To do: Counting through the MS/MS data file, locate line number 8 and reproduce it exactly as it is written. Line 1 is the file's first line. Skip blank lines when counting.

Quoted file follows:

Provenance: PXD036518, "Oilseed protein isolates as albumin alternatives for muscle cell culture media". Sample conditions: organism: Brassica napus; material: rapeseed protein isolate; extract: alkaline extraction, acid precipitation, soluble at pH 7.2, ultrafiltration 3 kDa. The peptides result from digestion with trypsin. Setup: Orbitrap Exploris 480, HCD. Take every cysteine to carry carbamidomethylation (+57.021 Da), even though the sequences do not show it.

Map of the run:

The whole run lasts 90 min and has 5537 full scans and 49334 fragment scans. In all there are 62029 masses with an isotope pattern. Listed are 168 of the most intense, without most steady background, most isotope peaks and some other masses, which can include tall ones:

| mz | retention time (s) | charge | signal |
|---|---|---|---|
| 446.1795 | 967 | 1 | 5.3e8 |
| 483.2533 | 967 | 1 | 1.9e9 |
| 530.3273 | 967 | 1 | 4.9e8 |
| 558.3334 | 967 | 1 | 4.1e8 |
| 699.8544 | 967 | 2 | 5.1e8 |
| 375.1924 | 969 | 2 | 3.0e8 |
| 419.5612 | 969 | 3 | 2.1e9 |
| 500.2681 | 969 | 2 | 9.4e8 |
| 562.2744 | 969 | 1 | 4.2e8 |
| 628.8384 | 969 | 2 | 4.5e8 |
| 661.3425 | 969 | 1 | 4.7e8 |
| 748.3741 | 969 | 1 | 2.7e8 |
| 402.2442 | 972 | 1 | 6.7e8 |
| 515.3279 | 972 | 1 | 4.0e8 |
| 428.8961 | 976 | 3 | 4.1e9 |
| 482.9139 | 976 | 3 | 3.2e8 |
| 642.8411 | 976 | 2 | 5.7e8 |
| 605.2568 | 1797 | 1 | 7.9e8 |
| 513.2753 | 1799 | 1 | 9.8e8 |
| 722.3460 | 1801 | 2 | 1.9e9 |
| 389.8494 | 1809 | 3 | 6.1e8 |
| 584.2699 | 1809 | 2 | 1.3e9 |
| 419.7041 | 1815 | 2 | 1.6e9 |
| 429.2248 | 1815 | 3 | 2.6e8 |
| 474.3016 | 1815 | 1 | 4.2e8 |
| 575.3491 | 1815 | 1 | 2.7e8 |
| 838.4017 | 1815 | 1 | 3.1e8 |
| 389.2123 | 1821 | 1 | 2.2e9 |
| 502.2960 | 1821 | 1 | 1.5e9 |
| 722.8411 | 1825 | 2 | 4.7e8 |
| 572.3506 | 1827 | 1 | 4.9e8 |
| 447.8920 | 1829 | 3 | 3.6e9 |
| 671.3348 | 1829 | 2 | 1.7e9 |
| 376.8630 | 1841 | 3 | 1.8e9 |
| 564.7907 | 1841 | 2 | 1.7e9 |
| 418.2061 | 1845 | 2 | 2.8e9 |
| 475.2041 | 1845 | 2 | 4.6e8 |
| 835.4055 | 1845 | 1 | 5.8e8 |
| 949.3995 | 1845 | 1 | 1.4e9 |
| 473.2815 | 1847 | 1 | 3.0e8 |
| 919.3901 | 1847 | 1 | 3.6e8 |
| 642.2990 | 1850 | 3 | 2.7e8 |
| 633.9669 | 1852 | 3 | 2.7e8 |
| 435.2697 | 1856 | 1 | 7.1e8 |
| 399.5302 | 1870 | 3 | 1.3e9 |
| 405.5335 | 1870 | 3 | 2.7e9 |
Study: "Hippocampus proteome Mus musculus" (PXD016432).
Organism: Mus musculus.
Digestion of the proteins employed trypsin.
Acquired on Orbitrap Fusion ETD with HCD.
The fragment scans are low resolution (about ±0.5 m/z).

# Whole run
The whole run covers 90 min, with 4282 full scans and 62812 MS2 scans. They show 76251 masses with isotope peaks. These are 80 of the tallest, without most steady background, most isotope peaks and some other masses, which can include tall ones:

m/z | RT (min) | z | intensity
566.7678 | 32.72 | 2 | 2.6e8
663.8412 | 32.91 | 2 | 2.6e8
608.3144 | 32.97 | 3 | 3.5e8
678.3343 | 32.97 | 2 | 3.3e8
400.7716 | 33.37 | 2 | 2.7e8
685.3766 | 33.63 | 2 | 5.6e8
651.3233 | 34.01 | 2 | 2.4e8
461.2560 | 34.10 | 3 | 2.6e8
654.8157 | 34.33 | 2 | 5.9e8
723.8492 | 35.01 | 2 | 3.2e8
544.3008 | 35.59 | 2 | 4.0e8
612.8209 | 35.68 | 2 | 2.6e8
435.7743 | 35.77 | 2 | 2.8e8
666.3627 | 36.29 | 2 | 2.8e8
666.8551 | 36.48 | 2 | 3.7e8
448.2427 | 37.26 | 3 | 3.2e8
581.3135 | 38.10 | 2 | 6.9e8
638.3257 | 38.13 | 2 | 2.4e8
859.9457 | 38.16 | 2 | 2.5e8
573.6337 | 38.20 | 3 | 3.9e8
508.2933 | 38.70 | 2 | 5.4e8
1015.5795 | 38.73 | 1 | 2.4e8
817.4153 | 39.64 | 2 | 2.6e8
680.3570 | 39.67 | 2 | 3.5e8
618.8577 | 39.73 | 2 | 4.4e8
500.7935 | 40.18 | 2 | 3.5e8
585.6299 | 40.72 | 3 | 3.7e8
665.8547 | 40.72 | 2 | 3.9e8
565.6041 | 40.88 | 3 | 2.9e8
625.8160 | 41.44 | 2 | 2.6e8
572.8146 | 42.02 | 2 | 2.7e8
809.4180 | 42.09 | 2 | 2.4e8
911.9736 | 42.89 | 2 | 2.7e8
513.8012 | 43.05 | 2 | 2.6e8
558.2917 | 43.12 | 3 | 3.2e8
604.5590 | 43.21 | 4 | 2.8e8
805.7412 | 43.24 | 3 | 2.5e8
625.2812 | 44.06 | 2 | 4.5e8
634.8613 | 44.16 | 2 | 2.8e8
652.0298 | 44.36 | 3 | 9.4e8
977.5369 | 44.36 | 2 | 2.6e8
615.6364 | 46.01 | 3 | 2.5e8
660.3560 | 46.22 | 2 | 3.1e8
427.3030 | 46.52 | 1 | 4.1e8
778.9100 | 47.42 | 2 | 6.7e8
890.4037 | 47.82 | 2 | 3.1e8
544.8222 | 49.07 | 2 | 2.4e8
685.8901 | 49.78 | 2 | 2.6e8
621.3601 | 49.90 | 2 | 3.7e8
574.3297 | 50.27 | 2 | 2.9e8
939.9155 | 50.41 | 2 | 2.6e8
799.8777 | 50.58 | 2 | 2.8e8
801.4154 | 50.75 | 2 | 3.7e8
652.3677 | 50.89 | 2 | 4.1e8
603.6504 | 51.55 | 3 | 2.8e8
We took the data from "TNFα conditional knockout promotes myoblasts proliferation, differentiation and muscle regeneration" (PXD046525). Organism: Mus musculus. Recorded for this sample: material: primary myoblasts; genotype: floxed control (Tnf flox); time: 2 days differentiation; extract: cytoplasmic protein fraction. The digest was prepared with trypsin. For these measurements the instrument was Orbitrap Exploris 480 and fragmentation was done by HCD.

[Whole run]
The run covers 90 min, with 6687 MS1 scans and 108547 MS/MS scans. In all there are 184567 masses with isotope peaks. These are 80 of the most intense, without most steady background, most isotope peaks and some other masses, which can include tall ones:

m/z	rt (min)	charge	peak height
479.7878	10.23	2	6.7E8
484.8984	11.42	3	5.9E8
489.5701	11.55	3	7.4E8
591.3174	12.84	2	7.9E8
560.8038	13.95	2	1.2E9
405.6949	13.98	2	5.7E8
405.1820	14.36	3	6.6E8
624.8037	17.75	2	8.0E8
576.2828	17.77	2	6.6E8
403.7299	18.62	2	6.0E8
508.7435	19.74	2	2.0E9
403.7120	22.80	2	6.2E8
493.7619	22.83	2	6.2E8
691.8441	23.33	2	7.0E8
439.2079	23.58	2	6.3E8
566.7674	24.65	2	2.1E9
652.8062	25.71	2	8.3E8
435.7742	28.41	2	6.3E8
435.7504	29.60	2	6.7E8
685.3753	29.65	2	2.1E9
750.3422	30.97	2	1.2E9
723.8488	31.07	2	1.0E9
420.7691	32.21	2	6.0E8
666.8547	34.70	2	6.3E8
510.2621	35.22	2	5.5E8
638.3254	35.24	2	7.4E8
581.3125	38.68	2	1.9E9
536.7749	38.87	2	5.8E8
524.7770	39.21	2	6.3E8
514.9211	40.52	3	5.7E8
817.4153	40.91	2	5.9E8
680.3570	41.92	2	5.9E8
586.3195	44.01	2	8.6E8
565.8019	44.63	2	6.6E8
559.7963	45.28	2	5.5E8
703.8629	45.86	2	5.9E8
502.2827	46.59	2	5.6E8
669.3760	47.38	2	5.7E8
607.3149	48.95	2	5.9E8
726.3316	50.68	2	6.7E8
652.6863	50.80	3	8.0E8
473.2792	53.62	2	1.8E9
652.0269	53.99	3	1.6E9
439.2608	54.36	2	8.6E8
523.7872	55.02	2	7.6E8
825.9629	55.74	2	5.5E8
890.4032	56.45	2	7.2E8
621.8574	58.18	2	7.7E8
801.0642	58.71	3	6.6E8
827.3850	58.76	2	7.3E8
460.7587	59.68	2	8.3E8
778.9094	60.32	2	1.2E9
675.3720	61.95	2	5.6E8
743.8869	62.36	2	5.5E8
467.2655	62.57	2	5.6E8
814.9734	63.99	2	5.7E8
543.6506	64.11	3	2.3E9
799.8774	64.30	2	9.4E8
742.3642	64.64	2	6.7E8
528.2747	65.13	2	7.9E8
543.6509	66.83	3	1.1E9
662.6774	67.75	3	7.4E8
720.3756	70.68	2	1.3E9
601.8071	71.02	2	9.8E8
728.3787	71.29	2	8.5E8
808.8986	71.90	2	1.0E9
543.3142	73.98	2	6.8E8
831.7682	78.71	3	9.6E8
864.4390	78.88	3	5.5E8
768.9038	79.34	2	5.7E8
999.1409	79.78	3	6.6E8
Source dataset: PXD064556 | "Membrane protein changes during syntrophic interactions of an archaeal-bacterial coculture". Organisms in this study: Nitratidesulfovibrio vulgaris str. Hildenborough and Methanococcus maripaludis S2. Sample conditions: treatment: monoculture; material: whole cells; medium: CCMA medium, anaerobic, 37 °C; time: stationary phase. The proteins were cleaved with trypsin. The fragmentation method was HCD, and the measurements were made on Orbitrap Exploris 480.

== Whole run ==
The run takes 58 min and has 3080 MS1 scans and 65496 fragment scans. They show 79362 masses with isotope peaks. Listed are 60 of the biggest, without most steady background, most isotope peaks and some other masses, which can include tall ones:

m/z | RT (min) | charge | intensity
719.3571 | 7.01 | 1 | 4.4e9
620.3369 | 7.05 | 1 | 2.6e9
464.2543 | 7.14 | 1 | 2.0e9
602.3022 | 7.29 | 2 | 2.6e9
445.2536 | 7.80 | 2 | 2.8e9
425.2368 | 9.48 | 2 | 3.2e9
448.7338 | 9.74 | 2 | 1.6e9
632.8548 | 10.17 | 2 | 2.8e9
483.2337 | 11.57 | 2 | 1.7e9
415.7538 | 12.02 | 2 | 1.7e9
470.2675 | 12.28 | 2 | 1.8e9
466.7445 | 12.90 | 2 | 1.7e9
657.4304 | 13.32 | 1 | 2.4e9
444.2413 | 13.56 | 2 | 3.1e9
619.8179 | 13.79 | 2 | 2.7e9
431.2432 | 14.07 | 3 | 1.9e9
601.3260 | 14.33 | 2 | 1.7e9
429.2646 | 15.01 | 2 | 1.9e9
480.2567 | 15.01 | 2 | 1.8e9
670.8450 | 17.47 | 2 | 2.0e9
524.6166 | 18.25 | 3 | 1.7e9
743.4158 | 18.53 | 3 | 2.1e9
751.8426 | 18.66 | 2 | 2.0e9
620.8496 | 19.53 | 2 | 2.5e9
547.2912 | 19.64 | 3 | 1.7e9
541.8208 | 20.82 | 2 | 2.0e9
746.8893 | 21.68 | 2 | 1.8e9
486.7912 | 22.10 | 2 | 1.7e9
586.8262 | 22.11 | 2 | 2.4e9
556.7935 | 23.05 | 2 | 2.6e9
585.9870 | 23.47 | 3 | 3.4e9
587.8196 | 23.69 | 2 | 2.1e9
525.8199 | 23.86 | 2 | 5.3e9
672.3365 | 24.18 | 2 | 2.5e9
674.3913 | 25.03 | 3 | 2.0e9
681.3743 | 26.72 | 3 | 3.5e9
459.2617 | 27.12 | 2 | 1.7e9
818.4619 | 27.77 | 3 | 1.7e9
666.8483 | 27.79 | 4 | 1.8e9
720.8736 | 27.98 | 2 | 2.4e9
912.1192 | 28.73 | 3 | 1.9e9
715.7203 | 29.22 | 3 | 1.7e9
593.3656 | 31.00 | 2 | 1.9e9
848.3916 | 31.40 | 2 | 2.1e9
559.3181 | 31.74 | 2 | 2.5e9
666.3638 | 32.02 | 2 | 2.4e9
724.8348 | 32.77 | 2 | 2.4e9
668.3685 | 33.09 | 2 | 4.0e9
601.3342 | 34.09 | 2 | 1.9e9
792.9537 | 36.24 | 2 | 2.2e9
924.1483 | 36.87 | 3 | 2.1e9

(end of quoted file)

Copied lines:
| 530.3273 | 967 | 1 | 4.9e8 |